Amaryllis is a monotypic (consisting of only one species) genus of flowering plants containing the Belladonna Lily, popularly known as the Amaryllis belladonna lily. Amaryllis is a native of South and Central America and the Caribbean. The Hippeastrum genus of flowering bulbed plants is erroneously named as the Amaryllis or Christmas Amaryllis.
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Ornamental plants of Amaryllidaceae family are mistakenly called lilies. Amaryllidaceae species can be distinguished from members of the lily family (Liliaceae) by the anatomical placement of the ovary. Amaryllidaceae species are considered more advanced in evolution than the lilies. Sometimes the amaryllis family is included in the Liliaceae.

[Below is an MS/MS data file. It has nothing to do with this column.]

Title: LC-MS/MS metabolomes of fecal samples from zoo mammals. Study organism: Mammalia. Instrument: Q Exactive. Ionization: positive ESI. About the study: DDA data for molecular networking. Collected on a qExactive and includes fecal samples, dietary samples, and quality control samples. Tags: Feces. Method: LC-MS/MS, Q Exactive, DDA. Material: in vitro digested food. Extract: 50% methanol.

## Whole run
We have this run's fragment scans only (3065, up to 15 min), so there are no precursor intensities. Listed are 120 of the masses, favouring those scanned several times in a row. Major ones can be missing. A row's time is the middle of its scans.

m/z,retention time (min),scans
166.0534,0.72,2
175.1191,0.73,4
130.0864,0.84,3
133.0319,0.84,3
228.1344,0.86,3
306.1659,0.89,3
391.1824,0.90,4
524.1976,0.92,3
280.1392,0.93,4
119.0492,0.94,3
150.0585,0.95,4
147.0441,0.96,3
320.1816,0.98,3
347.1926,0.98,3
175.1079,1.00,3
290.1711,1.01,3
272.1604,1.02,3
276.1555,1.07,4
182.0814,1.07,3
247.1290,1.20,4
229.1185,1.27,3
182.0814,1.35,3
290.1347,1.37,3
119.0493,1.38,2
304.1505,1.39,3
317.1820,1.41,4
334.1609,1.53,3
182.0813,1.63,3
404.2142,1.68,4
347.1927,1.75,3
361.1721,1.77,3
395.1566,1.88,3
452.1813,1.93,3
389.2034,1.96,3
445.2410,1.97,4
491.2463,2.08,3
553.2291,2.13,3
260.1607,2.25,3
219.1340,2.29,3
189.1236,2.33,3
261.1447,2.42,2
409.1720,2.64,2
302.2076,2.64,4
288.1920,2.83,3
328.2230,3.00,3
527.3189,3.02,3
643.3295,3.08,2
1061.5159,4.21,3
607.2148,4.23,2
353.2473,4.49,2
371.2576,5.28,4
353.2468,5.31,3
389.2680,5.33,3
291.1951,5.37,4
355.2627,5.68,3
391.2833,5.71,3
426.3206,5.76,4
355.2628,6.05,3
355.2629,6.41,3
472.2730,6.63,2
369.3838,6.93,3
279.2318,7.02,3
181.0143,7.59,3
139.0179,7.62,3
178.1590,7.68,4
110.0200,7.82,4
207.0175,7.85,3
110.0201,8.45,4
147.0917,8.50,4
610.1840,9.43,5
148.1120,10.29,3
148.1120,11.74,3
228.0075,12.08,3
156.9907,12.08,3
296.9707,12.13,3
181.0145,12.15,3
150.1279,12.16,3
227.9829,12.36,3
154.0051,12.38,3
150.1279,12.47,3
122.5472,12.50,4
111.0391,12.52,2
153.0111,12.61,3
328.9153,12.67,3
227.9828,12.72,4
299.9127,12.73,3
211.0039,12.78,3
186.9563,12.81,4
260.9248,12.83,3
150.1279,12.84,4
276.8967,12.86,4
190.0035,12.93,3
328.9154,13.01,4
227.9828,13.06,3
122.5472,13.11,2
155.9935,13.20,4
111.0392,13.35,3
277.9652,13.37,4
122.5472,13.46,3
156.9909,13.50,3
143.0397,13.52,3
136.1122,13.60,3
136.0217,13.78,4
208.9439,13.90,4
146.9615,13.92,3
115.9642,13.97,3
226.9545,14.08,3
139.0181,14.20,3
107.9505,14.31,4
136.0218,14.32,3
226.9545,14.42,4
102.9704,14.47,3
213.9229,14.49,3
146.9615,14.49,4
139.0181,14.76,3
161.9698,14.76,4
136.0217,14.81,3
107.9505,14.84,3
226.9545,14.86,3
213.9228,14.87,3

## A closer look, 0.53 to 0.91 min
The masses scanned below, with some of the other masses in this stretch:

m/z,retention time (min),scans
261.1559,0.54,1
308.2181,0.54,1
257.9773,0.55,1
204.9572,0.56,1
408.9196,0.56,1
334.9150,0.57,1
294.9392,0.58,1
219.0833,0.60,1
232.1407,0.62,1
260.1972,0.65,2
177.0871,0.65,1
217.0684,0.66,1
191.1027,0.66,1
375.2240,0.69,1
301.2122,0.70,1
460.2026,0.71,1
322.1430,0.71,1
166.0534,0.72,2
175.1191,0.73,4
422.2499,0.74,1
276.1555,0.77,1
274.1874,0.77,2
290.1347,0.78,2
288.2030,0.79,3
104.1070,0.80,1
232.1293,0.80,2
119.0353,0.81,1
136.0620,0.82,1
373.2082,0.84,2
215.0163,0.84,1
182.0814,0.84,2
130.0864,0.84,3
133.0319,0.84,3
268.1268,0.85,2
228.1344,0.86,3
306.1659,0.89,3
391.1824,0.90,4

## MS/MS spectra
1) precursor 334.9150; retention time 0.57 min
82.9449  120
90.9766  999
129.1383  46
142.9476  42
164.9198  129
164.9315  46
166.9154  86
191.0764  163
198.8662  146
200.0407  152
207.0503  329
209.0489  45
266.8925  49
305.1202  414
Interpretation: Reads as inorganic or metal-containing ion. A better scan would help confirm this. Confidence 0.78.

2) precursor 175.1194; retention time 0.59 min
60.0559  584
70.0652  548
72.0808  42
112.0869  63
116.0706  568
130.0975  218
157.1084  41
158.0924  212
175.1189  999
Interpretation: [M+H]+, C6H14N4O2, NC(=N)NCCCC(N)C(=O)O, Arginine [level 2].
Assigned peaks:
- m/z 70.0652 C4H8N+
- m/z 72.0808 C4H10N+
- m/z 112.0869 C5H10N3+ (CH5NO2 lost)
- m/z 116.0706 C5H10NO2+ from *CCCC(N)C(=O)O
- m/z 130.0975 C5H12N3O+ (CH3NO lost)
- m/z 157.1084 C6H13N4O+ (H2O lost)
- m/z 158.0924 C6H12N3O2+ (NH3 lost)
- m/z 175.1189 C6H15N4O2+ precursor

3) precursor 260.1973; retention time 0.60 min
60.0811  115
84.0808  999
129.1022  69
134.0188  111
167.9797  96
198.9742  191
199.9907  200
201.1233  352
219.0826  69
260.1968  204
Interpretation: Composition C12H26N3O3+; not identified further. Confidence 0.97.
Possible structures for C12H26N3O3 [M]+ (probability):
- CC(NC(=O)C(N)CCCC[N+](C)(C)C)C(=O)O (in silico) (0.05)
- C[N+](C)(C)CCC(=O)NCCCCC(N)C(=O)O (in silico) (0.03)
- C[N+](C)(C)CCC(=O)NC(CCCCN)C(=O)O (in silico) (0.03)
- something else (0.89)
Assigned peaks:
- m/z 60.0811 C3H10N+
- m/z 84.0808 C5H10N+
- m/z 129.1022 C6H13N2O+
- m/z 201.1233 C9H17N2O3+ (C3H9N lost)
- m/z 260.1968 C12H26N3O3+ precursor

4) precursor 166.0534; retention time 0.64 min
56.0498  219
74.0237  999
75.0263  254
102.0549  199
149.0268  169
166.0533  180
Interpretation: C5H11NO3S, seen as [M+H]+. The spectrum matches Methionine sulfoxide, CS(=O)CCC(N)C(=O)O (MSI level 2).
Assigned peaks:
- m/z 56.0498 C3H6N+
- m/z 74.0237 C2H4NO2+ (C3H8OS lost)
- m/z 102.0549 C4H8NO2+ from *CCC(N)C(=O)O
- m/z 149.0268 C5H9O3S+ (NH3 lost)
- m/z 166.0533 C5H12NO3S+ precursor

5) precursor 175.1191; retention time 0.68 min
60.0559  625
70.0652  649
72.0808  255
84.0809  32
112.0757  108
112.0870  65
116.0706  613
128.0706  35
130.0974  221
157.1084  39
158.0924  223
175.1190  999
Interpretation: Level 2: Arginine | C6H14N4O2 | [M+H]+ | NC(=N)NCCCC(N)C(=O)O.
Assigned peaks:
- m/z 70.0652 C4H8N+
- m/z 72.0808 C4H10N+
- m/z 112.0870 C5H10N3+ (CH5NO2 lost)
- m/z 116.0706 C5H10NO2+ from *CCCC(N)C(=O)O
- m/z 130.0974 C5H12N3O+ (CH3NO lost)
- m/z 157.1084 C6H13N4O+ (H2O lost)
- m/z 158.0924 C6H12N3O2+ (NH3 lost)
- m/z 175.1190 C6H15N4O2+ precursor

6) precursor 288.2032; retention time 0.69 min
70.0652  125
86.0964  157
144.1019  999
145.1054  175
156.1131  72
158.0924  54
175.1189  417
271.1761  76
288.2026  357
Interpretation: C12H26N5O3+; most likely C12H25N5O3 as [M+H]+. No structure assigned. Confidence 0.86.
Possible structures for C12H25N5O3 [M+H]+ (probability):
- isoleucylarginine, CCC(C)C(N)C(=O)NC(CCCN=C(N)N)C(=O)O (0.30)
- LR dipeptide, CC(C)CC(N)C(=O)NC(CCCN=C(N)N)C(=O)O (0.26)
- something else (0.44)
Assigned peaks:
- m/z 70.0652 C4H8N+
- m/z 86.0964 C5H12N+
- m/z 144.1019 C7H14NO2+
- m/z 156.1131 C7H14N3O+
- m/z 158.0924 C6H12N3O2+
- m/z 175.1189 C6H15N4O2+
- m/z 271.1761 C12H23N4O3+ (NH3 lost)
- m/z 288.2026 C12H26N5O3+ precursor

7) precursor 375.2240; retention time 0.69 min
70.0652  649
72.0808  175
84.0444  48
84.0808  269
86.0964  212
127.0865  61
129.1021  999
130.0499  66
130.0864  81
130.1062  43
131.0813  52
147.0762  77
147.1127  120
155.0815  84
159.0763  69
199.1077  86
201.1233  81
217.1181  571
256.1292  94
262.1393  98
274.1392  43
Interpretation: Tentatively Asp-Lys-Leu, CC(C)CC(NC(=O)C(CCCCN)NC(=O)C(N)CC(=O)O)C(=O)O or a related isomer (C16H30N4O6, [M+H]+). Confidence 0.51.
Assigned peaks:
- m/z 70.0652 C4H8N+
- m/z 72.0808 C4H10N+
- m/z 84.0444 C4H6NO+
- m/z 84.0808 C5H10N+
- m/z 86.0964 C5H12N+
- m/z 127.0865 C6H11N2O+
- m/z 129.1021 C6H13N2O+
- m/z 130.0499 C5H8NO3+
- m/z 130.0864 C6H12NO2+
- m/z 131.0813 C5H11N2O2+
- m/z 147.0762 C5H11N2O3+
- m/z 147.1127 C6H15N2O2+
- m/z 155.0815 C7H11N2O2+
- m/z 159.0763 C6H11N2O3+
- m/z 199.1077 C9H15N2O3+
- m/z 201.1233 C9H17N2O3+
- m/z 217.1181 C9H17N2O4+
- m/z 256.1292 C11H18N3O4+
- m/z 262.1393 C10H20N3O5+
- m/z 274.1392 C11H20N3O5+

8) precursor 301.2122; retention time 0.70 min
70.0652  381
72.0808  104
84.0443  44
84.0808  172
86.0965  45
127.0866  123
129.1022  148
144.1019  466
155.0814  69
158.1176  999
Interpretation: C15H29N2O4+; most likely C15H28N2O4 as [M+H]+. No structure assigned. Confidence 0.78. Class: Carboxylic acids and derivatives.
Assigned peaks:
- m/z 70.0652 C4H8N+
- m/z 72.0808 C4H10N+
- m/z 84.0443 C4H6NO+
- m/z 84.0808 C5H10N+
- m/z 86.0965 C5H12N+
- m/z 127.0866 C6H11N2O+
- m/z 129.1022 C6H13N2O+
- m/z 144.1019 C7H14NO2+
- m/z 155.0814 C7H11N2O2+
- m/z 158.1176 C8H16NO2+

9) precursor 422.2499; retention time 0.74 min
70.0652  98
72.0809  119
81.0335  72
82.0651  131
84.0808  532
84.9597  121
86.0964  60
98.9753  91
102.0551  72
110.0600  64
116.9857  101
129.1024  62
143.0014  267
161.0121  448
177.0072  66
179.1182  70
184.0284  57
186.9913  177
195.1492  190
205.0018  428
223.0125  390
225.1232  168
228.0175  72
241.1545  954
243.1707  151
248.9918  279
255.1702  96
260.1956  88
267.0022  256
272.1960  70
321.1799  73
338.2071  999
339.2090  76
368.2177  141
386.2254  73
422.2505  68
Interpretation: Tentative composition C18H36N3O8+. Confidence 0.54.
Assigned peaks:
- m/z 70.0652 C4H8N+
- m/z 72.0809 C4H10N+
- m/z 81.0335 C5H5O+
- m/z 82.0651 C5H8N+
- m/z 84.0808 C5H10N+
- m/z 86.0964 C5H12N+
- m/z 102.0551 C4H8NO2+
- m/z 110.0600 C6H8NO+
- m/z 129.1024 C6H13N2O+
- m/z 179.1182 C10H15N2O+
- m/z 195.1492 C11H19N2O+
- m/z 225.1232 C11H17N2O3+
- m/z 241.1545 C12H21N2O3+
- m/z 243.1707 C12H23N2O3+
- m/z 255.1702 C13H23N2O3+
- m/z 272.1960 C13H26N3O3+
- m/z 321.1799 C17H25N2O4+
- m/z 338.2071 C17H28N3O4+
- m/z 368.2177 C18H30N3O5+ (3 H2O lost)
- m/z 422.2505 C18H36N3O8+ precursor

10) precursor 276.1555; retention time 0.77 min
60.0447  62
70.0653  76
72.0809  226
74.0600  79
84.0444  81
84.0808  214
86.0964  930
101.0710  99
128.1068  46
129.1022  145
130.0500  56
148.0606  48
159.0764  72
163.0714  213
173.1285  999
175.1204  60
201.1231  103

Amaryllis is cultivated for its beautiful and colorful flowers. The Amaryllis flower stem is erect, 5-60 cm tall, 1-3 cm in diameter, and hollow. The Amaryllis stem bears 2-5 large flowers at the apex, each flower 10-20 cm broad, with six brightly colored tepals (three outer sepals, three inner petals, with similar appearance to each other). A stunning amaryllis flower has dark red markings or different colors appearing on the stalks. Common size bulbs often produce two 20-22 inches stems. Huge Amaryllis flowers up to 6 inches across will also appear.